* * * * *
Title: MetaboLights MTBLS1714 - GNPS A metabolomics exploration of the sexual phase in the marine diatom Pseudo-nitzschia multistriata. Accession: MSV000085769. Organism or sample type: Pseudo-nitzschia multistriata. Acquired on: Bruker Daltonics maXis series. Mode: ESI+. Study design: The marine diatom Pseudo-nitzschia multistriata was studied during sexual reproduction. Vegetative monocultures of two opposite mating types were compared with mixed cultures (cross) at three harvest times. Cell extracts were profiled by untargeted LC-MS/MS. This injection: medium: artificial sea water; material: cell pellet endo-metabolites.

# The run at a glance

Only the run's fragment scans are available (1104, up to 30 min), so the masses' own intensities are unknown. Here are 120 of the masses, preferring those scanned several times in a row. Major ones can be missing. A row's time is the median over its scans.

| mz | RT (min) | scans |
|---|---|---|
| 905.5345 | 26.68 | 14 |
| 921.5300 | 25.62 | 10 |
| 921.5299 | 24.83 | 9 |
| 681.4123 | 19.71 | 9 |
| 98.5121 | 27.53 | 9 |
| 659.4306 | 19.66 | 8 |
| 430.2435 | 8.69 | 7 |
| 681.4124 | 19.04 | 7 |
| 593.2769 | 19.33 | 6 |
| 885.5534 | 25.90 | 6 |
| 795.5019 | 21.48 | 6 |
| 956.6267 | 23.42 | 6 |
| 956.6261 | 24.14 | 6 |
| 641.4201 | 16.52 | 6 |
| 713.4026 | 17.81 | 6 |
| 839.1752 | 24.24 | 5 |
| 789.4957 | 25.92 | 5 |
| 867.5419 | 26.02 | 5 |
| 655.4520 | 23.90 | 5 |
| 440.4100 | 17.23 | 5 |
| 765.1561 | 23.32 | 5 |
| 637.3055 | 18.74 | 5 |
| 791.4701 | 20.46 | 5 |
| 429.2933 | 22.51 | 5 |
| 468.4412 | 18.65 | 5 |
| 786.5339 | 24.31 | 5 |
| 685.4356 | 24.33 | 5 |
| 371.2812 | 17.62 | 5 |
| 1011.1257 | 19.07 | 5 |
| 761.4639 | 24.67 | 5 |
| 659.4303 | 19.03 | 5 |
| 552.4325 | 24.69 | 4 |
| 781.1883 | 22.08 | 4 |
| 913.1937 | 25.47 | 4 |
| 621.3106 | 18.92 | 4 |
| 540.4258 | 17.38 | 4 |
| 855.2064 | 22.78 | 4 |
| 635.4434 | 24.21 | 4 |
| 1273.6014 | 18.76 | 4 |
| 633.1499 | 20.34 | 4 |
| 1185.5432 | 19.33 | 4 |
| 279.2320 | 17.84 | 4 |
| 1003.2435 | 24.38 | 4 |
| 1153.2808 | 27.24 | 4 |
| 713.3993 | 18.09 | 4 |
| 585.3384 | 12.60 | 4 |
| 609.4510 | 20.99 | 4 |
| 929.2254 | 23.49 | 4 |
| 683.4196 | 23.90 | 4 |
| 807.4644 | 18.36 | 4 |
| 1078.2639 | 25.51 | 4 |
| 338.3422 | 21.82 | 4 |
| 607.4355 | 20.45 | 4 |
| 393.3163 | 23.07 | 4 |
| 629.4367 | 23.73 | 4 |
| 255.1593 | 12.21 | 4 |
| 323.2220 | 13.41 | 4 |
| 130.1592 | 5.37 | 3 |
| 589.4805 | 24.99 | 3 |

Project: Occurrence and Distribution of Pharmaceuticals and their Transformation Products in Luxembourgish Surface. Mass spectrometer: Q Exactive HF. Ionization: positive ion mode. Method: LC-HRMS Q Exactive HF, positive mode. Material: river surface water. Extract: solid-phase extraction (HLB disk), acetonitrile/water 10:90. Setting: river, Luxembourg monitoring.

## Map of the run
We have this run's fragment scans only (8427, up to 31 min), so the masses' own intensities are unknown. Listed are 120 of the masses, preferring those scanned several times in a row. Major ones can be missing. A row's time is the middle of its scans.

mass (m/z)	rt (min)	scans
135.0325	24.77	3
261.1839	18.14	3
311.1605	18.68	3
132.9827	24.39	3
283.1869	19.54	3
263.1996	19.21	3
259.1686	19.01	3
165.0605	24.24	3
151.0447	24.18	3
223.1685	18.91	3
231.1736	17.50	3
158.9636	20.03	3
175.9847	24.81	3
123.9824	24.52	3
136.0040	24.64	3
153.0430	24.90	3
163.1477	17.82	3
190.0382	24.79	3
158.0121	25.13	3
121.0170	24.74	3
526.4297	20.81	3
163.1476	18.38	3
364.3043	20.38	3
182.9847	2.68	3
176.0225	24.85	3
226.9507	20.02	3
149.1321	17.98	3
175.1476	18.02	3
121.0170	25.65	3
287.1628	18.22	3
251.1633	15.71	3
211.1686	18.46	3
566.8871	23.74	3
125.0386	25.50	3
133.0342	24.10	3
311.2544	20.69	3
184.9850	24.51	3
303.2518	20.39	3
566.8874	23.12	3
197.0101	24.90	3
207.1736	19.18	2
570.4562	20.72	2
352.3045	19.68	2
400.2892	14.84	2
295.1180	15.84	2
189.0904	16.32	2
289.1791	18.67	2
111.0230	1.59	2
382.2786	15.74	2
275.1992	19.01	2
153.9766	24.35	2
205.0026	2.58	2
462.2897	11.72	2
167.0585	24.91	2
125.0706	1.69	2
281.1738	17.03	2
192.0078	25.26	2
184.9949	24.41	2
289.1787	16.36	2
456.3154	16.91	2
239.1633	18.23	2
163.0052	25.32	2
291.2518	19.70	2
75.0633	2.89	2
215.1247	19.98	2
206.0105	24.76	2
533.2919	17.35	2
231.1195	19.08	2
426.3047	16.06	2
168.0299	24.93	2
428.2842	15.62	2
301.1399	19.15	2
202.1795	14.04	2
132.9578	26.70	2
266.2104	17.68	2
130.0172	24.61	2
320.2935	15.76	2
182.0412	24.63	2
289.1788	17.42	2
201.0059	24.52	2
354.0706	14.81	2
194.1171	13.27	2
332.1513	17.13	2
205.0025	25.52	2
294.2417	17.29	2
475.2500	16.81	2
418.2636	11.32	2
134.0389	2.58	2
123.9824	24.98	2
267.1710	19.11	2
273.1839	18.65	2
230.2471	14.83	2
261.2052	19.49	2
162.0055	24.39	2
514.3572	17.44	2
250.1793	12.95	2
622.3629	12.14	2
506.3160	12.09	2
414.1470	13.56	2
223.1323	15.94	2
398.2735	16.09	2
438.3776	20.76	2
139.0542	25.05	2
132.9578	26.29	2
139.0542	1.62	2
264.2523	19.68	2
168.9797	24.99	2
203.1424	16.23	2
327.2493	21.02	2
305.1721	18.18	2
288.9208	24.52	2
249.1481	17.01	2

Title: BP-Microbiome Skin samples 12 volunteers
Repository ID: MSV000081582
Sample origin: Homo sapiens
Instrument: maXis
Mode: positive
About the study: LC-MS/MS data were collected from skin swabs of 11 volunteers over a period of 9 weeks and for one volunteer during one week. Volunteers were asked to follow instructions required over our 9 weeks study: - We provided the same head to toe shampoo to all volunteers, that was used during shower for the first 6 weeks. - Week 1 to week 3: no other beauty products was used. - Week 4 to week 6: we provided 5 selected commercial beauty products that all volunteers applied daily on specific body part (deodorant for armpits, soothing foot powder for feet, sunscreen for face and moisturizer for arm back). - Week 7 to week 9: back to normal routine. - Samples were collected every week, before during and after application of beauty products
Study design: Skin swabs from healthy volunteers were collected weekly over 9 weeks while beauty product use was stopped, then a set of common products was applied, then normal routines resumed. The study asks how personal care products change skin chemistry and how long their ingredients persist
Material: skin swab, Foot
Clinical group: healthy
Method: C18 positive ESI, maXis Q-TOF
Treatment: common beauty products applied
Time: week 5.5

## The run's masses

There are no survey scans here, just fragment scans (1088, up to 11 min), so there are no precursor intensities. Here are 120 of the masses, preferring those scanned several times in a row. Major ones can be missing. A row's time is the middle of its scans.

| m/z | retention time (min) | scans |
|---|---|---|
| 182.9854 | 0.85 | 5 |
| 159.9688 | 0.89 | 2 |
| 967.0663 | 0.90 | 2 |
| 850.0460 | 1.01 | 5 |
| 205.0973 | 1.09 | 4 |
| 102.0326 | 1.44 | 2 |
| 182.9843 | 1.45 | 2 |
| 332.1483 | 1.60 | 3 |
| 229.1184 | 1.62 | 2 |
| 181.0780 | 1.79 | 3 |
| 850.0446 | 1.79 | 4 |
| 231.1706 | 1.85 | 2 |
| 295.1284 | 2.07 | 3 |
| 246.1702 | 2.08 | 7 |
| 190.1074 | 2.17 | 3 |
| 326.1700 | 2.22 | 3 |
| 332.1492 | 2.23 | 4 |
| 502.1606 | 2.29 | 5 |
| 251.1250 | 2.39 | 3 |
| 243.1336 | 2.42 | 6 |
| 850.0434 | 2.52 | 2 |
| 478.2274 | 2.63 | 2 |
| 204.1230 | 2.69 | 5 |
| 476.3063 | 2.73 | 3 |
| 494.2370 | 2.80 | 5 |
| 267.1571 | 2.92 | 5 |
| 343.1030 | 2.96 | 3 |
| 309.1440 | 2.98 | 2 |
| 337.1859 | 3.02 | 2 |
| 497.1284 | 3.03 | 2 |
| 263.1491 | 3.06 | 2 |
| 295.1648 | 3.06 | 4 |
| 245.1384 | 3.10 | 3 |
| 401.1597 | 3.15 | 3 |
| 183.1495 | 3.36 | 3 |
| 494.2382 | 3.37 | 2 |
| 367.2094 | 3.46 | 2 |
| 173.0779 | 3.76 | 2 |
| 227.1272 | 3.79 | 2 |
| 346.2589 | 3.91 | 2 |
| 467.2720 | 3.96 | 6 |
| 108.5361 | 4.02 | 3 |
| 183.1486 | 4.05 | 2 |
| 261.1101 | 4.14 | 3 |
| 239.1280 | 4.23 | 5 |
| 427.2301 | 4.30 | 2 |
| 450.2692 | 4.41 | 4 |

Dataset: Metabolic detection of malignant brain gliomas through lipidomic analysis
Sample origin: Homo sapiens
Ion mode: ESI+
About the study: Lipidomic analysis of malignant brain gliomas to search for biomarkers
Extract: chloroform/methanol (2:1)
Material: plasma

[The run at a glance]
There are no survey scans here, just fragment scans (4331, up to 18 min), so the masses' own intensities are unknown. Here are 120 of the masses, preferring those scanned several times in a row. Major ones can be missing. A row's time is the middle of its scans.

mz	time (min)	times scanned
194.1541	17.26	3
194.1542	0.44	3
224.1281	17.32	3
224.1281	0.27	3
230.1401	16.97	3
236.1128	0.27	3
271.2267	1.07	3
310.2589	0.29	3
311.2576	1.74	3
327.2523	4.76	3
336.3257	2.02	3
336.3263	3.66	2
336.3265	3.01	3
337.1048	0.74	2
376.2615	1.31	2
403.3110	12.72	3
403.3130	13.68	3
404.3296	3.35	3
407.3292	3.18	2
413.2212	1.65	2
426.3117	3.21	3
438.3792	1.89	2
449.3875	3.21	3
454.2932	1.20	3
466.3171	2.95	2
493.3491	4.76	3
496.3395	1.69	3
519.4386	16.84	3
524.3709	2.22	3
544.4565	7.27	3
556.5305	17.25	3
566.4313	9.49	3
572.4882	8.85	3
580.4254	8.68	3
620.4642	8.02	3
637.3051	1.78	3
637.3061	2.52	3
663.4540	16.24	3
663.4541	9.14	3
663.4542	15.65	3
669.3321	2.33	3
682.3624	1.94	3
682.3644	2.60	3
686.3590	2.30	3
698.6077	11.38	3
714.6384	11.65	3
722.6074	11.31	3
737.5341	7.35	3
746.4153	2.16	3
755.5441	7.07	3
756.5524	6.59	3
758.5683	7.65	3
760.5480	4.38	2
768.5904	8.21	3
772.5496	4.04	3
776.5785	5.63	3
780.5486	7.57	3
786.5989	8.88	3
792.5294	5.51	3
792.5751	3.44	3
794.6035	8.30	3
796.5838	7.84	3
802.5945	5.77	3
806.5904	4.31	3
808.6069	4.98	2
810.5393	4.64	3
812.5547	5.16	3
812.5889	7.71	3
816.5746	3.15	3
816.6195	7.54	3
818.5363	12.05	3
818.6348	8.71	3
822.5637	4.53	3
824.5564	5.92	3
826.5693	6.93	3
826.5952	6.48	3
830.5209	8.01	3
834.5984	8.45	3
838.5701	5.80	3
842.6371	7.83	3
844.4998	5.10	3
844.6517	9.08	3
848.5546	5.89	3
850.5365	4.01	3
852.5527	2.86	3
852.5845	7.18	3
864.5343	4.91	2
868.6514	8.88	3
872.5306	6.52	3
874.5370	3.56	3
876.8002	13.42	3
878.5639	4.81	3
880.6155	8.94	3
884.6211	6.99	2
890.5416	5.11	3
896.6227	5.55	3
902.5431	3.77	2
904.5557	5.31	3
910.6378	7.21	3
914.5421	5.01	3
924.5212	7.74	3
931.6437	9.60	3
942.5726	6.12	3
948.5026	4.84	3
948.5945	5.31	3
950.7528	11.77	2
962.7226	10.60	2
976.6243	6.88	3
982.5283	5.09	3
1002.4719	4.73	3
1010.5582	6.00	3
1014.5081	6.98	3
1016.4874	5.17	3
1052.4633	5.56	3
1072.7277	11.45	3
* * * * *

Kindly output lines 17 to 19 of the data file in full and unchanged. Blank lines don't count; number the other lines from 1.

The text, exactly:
| 956.6267 | 23.42 | 6 |
| 956.6261 | 24.14 | 6 |
| 641.4201 | 16.52 | 6 |